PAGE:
Every Culture Lasts Forever at Everland Amusement Park, Seoul, Korea

There are two major amusement parks in Seoul, and really all of Korea. The first one I visited was Everland, a sprawling park in the mountains south of Seoul itself. 
 The park's signature attraction, T-Express, was closed due to extreme cold the day I visited. The temperatures were below freezing all day, and while I think every other ride opened up by mid afternoon, this beautiful wooden coaster lay dormant all day.
 There are several rides to get you up and down the mountain, including a few ski lift style rides.
 One area of the park has a cluster of thrill rides, including Rolling X Train, a somewhat painful steel coaster that goes upside down.
 The theming of the buildings in the park was pretty well done, though, with lots of bright, vibrant colors and apparently some inspiration from the Roller Coaster Tycoon game at times.
 There's a kids' coaster hidden in those trees!
 The kids coaster is surrounded by a tiny village of strangely themed houses.
 Seriously, it's like I'm in the smurfs here. Or perhaps Hansel and Gretel.
 It's a peaceful area though, and a path leading down a hill has lots of goodies to see.
 And it actually tells a story! Using Everland's characters of course.
 Hmm. It's a world of laughter, a world of cheer...
 *cough*rip off!*cough*
 The Global Village dark ride is basically a copy of the It's A Small World attraction.
 I guess at times it's stereotypical and perhaps a bit racist in some areas.
 But I enjoyed the ride. It certainly helped that the building had a heater!
 I don't really remember everything from Small World, but this might be more detailed, though I'm sure the sets themselves are smaller.
 I have a sudden craving for pasta. Now why is that?
 Who knew Holland was the land of electric rainbows?
 From the South to the moon!
 Moulin Rouge to San Francisco. Are those the 49ers on the field?
 Interesting - New York and Korea are pretty close to each other.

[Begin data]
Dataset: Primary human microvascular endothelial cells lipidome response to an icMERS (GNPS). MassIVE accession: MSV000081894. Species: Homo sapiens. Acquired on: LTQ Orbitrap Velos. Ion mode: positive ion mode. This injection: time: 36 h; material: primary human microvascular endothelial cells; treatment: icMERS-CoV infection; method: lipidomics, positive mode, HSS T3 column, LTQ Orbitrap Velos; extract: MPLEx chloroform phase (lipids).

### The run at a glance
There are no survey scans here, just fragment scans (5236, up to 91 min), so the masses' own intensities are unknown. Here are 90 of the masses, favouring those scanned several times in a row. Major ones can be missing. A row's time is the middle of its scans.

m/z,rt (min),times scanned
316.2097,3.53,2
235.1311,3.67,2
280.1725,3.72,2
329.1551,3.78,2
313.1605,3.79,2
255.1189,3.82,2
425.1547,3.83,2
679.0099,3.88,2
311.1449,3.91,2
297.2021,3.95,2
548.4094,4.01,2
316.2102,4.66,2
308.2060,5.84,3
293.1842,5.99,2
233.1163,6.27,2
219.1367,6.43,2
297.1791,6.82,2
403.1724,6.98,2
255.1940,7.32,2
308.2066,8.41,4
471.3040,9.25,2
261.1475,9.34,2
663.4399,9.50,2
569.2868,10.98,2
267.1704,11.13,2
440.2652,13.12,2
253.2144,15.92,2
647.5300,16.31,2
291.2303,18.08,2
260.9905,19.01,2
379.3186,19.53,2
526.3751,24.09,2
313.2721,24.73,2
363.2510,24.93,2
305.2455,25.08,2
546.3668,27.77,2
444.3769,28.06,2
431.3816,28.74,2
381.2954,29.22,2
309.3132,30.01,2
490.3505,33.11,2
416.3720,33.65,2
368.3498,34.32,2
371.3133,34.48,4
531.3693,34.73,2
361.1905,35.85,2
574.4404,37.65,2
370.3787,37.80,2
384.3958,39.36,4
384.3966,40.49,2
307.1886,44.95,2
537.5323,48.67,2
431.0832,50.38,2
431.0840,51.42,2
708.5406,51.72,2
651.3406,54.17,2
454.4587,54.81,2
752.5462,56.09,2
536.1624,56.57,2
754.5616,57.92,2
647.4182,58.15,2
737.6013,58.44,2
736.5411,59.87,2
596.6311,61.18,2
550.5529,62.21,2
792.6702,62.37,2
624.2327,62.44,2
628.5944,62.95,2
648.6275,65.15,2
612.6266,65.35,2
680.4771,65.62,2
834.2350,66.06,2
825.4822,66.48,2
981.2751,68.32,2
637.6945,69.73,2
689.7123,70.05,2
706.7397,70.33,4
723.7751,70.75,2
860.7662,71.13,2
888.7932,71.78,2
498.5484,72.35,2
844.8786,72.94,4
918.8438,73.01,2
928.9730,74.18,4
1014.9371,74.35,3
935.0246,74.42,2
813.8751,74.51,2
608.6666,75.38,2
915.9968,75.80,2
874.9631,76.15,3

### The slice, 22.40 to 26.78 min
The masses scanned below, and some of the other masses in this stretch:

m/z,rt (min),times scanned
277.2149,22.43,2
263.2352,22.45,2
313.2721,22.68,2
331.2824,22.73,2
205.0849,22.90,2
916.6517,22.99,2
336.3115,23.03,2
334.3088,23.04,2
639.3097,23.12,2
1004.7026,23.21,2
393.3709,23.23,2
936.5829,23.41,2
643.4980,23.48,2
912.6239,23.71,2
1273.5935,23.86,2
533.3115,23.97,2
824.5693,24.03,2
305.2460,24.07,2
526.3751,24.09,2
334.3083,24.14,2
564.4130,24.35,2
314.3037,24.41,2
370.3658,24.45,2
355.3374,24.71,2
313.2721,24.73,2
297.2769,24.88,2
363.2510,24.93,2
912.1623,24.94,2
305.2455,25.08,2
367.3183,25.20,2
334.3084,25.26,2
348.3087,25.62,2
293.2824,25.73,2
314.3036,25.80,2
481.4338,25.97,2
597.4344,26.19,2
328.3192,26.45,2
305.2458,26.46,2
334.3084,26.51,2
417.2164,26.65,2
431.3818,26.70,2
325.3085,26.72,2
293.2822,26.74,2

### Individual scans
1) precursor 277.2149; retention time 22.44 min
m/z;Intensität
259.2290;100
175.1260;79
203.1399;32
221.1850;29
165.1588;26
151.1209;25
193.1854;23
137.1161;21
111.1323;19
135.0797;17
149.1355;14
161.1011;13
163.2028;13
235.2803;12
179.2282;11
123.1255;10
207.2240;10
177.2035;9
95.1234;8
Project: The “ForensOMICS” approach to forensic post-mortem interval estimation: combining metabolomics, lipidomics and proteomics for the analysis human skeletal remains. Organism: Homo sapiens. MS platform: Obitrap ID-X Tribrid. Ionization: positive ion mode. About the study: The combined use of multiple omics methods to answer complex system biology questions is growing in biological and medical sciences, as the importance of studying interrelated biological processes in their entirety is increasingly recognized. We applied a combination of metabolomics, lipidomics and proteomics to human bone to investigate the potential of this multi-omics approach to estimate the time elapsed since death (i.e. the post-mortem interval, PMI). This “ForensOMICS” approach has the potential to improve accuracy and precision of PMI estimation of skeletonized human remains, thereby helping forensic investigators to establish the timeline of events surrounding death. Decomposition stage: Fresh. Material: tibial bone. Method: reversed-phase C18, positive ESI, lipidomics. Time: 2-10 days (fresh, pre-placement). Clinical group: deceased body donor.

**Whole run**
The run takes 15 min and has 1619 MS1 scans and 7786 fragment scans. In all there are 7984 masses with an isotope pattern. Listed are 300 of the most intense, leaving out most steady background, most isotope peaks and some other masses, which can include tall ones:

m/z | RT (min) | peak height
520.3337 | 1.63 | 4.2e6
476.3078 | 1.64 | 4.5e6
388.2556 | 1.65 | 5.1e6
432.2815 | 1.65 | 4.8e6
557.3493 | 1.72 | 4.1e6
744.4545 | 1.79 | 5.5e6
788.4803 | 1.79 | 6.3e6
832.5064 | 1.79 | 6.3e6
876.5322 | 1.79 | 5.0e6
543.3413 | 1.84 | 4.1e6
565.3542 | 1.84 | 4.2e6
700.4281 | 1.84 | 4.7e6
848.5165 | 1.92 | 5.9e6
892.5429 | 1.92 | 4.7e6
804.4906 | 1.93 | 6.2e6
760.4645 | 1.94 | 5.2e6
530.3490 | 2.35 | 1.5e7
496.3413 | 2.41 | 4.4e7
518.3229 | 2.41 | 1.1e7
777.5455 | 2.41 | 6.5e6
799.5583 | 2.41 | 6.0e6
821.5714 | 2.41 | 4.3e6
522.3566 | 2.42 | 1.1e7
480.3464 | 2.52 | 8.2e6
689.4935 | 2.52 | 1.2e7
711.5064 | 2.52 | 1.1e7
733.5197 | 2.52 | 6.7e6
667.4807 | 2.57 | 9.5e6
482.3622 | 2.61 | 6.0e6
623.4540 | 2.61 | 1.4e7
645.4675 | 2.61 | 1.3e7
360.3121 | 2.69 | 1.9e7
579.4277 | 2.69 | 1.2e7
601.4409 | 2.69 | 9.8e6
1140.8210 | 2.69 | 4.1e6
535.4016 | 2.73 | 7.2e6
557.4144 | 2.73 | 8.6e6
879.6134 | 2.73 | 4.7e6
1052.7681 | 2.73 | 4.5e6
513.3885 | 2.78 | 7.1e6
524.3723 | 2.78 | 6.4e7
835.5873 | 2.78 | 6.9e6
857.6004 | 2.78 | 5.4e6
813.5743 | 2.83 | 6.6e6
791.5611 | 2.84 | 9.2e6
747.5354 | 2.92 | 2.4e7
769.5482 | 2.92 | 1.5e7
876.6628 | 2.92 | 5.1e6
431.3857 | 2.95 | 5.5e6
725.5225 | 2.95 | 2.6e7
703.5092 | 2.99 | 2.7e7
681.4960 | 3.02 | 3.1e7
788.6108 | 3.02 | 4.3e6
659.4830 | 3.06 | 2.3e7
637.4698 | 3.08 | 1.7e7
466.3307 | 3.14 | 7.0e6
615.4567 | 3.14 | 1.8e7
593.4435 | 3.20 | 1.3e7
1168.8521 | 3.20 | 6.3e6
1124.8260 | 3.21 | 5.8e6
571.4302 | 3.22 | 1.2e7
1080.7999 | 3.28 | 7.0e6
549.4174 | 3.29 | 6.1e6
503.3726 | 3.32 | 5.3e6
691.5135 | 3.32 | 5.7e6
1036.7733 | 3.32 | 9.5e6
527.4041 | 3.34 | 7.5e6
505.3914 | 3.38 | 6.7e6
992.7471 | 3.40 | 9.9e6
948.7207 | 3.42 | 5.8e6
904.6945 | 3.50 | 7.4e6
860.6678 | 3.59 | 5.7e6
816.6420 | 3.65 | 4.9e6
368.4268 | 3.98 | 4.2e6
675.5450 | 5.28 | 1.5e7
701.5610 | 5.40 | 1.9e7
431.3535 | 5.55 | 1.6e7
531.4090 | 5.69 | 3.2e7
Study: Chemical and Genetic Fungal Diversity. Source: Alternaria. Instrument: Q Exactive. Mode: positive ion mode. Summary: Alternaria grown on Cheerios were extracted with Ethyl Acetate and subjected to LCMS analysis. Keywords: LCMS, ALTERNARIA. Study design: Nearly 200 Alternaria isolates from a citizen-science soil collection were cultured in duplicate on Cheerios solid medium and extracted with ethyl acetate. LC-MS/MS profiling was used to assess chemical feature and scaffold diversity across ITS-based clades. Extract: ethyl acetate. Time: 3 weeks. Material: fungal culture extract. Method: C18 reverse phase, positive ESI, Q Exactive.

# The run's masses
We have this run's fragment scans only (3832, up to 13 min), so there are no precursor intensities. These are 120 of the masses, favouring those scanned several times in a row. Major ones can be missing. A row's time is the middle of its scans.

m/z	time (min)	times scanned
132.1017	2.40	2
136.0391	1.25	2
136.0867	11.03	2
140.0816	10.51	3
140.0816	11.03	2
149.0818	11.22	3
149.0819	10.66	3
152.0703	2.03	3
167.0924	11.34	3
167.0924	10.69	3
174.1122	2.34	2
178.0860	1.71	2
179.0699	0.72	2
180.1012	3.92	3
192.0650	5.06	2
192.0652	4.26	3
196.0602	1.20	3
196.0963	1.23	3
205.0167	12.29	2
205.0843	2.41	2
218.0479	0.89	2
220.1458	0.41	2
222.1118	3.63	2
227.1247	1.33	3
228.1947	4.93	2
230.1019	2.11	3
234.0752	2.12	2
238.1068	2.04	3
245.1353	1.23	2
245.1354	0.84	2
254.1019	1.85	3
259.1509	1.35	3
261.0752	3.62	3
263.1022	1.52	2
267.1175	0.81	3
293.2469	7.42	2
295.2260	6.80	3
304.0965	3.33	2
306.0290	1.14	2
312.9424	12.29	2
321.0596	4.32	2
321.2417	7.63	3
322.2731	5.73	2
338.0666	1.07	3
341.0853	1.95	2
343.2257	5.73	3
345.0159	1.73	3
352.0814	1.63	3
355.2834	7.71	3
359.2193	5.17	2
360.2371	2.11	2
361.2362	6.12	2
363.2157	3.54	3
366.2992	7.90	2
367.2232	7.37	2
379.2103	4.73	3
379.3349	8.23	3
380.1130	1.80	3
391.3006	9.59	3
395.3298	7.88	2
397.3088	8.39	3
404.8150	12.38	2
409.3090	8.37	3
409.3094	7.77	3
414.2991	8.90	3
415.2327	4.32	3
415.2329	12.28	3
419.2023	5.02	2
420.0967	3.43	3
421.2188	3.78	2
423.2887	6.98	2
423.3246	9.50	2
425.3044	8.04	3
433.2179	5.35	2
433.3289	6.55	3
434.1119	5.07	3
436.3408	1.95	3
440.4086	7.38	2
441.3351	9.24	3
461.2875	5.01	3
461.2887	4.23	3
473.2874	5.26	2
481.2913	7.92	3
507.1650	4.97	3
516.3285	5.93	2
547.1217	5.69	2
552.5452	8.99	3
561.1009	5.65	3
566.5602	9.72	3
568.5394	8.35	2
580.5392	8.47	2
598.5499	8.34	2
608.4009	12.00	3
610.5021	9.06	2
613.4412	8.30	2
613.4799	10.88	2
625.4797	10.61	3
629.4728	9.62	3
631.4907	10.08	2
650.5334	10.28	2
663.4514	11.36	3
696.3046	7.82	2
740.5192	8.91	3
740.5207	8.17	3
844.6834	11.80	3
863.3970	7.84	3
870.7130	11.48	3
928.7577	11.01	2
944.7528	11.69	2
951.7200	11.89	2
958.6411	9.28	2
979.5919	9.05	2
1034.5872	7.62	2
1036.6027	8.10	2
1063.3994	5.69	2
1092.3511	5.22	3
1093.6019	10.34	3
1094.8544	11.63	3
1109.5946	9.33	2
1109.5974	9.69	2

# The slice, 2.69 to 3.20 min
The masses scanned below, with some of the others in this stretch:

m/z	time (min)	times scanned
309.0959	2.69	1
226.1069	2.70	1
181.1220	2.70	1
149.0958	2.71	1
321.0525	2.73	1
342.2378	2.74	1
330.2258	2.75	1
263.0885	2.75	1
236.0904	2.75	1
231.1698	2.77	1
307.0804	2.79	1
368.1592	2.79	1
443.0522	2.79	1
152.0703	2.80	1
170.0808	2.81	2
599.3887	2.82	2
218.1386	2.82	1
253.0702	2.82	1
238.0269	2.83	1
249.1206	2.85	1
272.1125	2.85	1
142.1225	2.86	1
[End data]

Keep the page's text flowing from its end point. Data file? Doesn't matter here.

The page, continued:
It's a fun attraction, obviously, since I took so many pictures.
 This ride, however, gets only one photo. You sit in the seat and use the lever to go up and down. You might be able to spin as well. Hmm.
 Walk through fun house!
 I don't think I ever saw one of these before.
 Every park must have a carousel.
 Down near T-Express there is a very large area that might have a garden in the warmer months. I think the fountain area froze. I wonder if they did that on purpose?
 The buildings throughout the park are nicely done!
 The plaza area has another story book area that might have told a Christmas story.
 So that's not going to display properly, but I was able to get the whole Rolling X-Train coaster in about three shots. It has two loops and a couple corkscrews in the back.
 Some more of the thrill ride zone.
 Oriental Restaurant. Everland has several restaurants, of course, but they seem to try to have varied options throughout the park.
 Oh, and there's a zoo. Tigers and bears!
 Monkey Valley is pretty large.
 These guys like the cold. The mountains around Nagano have a bunch of wild baboons.
 I see you seeing me!
 These guys are just hanging out!
 When the weather's nice you can see the rest of the animals on a safari style adventure.
 Oh, T Express, how I wish you had opened. Every other coaster had opened!
 A haunted house and small kids' coaster.
The park was fairly busy later in the afternoon. I guess kids came after school or once things warmed up. Since T Express wasn't going to open up, I left early enough to get over to a palace a (long) bus ride away. That doesn't mean I didn't have fun. I fully expect to get back to this park sometime. I missed it this year because of a combination of weather and holidays which would have put me in the park with just about the rest of Korea!

A one-day ticket is 46,000 won (about $46), while an afternoon ticket (after 16:30) is 38,000 won. However, foreigners should visit Everland's website and print the coupon to get a full day admission for 37,000 won. The park is usually open about 10:00-22:00.

There's an "Ever Line" subway/train that goes to the park's transportation center, but for most people it's much more expensive and takes a lot longer than riding a bus from Gangnam or Jamsil. The public bus (2000 won) is more than good enough, though you can pay about six times the fee to ride a reserved bus (12,000 won) that departs from several locations around town once in the morning, returning in the evening.

Seriously, take the public bus from Gangnam or Jamsil. The reserved bus will put you on a specific schedule that cuts your day short, and the subway is slower and more expensive for most.

Lotte World is located in the heart of Seoul, but my feeling is that Everland is a better park. Granted, I've had several problems with Lotte World's crowds and ride closures (which I'll detail in a Lotte World post in the future). Note that like everything else fun, the park will be very busy on holidays and possibly later in the afternoon as people take advantage of evening admission prices.

No comments:

Post a Comment